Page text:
Hardware or Software??
I'm hearing a lot of Reason users wishing to be able to have a MIDI out feature.. It would be nice to have a MIDI out to run other software synths like Moch Five from Reason or, maybe for power users out there, to go MIDI via ethernet to run a bank of computers each runing a software synth playing super high quality voices and samples that would put a single system alone on its knees then using Reason as a sequencer to drive them all. To me doing theses things would be the appeal of adding a Midi Out feature to Reason.
However, unless I'm missinterpreting, I preceive that many users would love to have a MIDI out feature to run hardware synths, samplers, and other such devices. This would be cool esp. for those who have a trusty hardware synth with that unigue sound they just can't give up for the world. But other than that, I say "Why?" Why spend tens of thousands of dollars on such hardware when just a few grand would allow one to create a softwere based system that sounds just as good as any hardware setup.
One might argue that hardware synths sounds better than softwere synths. Ten to fifteen years ago I would hold that fact as high as I do the Ten Commandments. In thoses days it would be really tech to run a collection of hardware and use a computer to sequence. But today computers are lightyears more powerful. A mid level to high end Rig has no problems playing a chorus of samples and synth voices at 96 K at 24 bits. Also if one looks at hardware they will find hundreds of voices, shoe-horned into a memory of a couple of dozen megabytes in size limiting sound quality. To make things worse, one cannot upgrade hardware all that much.On the other hand, one can install gigabytes of RAM into a computer's memory and top that off with a huge hardrive allowing for massive libraries of big and highly detailed voices with high end sample rates and long durations of 40 sec. or more. Just to top things off, one can add more voices to what's already there by simply dumping them into the hardrive. Last but not least, software and computers get better and more powerful with each upgrade made which expends crwative freedom. With hardware synths one is stuck with what's there unless one is willing to spend a few thousand dollars to replace a tired work horse for a newer and better hardware synth. If one is running a rack full of these things, do the math. As powerful as computers are today and as good softwere synths are becoming, to me, the "hardware synths sounds bettwer than softwere synths" argument is holding less and less water. Just give me a powerful computer with a good sound card and/ or audio/Midi interface to pipe data in and out of the system and I could sound very good indeed. Then when I factor in the cost of hardware synths and samplers verses the cost of a softwere based setups, I for one will jump on the software band wagon any day.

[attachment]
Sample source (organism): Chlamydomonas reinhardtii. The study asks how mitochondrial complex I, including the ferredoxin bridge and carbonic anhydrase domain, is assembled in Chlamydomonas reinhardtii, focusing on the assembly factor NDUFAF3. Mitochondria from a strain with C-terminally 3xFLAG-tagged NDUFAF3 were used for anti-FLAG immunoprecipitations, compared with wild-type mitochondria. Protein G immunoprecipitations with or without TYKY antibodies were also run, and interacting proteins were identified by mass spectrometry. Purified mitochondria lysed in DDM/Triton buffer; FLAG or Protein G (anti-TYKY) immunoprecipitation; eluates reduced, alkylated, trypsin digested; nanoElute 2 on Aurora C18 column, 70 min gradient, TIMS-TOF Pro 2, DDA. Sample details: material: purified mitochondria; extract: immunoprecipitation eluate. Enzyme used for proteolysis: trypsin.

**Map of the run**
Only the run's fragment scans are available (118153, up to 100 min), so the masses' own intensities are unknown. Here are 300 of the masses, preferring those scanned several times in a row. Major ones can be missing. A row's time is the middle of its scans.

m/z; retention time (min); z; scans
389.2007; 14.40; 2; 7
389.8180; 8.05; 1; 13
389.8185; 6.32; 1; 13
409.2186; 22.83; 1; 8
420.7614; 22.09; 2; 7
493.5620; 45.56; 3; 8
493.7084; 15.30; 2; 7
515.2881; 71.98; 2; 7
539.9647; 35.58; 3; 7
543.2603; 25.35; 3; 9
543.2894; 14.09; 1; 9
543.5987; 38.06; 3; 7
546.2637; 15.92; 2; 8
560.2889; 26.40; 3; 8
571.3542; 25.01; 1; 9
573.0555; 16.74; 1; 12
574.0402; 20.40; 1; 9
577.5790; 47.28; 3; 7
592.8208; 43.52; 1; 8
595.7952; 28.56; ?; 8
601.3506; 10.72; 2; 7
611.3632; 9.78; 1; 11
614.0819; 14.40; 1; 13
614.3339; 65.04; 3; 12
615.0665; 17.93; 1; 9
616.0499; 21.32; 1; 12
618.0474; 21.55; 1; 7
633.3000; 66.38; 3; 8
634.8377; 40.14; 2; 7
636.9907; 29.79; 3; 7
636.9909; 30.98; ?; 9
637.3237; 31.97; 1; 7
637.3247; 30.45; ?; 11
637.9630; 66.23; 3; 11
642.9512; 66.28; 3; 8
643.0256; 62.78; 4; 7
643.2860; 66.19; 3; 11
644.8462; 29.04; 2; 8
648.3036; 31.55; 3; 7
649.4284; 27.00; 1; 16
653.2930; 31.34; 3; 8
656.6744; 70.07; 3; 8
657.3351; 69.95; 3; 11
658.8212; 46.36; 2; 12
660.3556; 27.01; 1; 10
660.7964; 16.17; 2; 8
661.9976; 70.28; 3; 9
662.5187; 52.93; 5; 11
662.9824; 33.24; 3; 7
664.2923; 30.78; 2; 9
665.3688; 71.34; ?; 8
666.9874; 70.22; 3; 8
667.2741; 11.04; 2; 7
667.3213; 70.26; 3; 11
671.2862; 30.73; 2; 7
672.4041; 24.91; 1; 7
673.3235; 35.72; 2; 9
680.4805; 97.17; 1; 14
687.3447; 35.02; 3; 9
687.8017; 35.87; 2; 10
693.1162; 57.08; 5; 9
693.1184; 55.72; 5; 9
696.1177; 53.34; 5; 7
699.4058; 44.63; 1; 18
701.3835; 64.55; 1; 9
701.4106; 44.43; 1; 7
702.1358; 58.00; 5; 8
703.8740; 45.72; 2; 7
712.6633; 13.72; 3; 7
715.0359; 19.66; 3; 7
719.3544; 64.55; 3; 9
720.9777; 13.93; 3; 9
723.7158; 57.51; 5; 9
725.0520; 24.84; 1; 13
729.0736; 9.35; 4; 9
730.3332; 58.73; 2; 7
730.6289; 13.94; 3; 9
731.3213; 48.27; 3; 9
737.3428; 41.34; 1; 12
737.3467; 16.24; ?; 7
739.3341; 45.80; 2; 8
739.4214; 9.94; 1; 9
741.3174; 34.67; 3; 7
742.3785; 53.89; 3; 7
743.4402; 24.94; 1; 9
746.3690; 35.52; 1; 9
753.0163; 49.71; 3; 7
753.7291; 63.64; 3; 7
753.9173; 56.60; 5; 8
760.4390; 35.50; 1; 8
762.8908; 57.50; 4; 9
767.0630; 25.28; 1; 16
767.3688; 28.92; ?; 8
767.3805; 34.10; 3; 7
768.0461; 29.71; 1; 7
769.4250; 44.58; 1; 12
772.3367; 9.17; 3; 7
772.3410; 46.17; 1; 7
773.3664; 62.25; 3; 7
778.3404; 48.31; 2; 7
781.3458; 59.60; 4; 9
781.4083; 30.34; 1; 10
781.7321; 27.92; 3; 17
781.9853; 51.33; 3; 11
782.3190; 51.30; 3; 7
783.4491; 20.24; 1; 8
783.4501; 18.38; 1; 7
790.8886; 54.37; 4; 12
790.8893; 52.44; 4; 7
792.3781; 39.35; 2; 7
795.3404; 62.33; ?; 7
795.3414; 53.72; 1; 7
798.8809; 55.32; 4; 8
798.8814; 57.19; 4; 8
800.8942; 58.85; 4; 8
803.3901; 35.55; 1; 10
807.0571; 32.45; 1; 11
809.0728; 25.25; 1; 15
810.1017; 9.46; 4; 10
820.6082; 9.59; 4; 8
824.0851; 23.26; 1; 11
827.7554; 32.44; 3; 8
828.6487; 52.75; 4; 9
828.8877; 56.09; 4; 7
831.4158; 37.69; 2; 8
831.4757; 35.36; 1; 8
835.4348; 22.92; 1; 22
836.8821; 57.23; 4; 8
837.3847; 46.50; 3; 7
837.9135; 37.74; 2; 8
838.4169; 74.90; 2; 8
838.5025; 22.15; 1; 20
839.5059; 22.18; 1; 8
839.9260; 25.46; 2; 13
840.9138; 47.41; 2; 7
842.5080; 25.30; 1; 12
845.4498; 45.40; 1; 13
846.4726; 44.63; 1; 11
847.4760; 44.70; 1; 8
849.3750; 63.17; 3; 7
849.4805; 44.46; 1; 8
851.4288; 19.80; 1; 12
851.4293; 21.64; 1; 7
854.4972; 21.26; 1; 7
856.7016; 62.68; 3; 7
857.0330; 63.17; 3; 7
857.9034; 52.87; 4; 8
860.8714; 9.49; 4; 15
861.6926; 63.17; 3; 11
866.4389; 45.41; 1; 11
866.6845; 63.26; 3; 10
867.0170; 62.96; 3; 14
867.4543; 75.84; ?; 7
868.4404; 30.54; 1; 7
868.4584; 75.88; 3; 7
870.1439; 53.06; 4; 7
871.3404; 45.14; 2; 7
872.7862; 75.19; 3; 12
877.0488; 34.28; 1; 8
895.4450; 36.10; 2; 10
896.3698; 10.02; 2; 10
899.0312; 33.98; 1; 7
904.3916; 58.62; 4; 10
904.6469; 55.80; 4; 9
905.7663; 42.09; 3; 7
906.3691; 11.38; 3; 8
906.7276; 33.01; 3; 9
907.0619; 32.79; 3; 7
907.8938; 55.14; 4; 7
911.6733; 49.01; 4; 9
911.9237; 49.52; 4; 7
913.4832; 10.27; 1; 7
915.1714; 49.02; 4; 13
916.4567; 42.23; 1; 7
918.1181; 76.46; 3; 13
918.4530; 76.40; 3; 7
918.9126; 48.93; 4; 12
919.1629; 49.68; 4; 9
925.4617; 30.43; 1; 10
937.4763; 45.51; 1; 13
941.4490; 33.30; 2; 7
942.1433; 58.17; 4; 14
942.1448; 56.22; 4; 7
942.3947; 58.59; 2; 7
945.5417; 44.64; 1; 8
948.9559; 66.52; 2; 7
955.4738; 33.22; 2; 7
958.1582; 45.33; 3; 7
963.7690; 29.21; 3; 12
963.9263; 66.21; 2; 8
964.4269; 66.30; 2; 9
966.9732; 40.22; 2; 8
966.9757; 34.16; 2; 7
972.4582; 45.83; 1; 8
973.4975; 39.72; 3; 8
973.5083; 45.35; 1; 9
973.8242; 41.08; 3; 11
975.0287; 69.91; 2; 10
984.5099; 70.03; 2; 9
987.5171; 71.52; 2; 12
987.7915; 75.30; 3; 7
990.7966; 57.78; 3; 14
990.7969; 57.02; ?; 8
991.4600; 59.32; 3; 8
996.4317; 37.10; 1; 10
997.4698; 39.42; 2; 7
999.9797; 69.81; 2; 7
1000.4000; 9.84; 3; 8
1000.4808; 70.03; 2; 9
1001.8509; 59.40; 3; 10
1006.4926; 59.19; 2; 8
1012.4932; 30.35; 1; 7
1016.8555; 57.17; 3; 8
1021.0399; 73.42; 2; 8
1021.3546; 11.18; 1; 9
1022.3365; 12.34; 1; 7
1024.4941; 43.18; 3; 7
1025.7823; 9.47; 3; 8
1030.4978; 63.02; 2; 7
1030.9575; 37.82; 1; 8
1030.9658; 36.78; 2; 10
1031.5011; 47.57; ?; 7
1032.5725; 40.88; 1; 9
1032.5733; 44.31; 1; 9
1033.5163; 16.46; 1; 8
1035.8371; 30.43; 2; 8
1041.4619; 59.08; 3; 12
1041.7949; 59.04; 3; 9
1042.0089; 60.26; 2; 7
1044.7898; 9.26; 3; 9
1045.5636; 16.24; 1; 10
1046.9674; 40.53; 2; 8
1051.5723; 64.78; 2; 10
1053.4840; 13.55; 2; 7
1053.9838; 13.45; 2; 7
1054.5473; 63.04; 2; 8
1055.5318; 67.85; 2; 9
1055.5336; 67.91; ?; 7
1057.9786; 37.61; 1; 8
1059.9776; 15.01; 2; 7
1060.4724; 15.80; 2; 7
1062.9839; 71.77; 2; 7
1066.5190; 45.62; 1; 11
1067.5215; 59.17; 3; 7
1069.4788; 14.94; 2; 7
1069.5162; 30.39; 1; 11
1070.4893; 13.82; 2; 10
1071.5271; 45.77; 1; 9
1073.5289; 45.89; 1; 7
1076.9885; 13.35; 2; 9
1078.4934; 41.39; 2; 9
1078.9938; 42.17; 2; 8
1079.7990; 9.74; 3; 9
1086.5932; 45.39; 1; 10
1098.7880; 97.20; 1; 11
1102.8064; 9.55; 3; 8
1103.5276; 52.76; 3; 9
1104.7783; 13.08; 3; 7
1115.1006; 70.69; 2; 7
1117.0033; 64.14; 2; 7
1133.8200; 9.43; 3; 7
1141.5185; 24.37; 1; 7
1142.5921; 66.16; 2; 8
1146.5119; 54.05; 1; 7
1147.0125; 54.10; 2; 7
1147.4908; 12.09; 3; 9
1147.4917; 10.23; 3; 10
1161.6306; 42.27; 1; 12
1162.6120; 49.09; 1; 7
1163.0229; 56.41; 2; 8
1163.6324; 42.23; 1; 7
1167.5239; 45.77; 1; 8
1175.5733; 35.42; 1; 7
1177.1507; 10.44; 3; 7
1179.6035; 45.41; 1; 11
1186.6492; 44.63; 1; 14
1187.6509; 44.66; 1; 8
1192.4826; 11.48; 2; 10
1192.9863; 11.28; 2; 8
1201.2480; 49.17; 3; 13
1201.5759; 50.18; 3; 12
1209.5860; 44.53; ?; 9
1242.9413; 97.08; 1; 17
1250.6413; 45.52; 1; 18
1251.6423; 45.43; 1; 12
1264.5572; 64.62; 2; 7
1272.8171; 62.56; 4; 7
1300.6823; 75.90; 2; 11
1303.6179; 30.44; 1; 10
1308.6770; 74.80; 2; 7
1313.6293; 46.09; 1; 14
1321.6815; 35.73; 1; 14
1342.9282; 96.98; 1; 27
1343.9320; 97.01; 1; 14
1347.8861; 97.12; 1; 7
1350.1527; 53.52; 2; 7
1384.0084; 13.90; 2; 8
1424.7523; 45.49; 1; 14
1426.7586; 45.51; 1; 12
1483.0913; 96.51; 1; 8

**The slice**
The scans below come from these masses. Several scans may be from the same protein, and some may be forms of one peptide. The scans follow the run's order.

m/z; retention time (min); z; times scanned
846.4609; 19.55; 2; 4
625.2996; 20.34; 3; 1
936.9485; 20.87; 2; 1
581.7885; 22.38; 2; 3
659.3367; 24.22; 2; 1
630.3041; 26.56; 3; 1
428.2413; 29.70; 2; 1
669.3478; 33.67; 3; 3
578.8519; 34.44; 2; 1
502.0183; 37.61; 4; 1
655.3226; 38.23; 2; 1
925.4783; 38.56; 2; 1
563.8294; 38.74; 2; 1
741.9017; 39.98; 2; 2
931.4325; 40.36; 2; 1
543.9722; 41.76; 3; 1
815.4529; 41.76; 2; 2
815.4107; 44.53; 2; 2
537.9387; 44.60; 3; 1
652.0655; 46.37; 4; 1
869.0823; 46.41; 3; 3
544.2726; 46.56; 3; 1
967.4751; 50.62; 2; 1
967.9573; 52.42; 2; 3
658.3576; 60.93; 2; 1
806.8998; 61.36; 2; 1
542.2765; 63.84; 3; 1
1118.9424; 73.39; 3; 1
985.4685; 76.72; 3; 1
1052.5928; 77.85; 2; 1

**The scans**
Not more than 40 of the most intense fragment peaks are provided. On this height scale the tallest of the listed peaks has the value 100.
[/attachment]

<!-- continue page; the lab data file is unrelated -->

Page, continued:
But that is my preferences for now. Since I'm exploring the wonderful and exotic world of sound production and still have alot of territory to cover before I'm can call myself a Jedi Master, I do want to hear from both sides of the fence on this.
Re: Hardware or Software??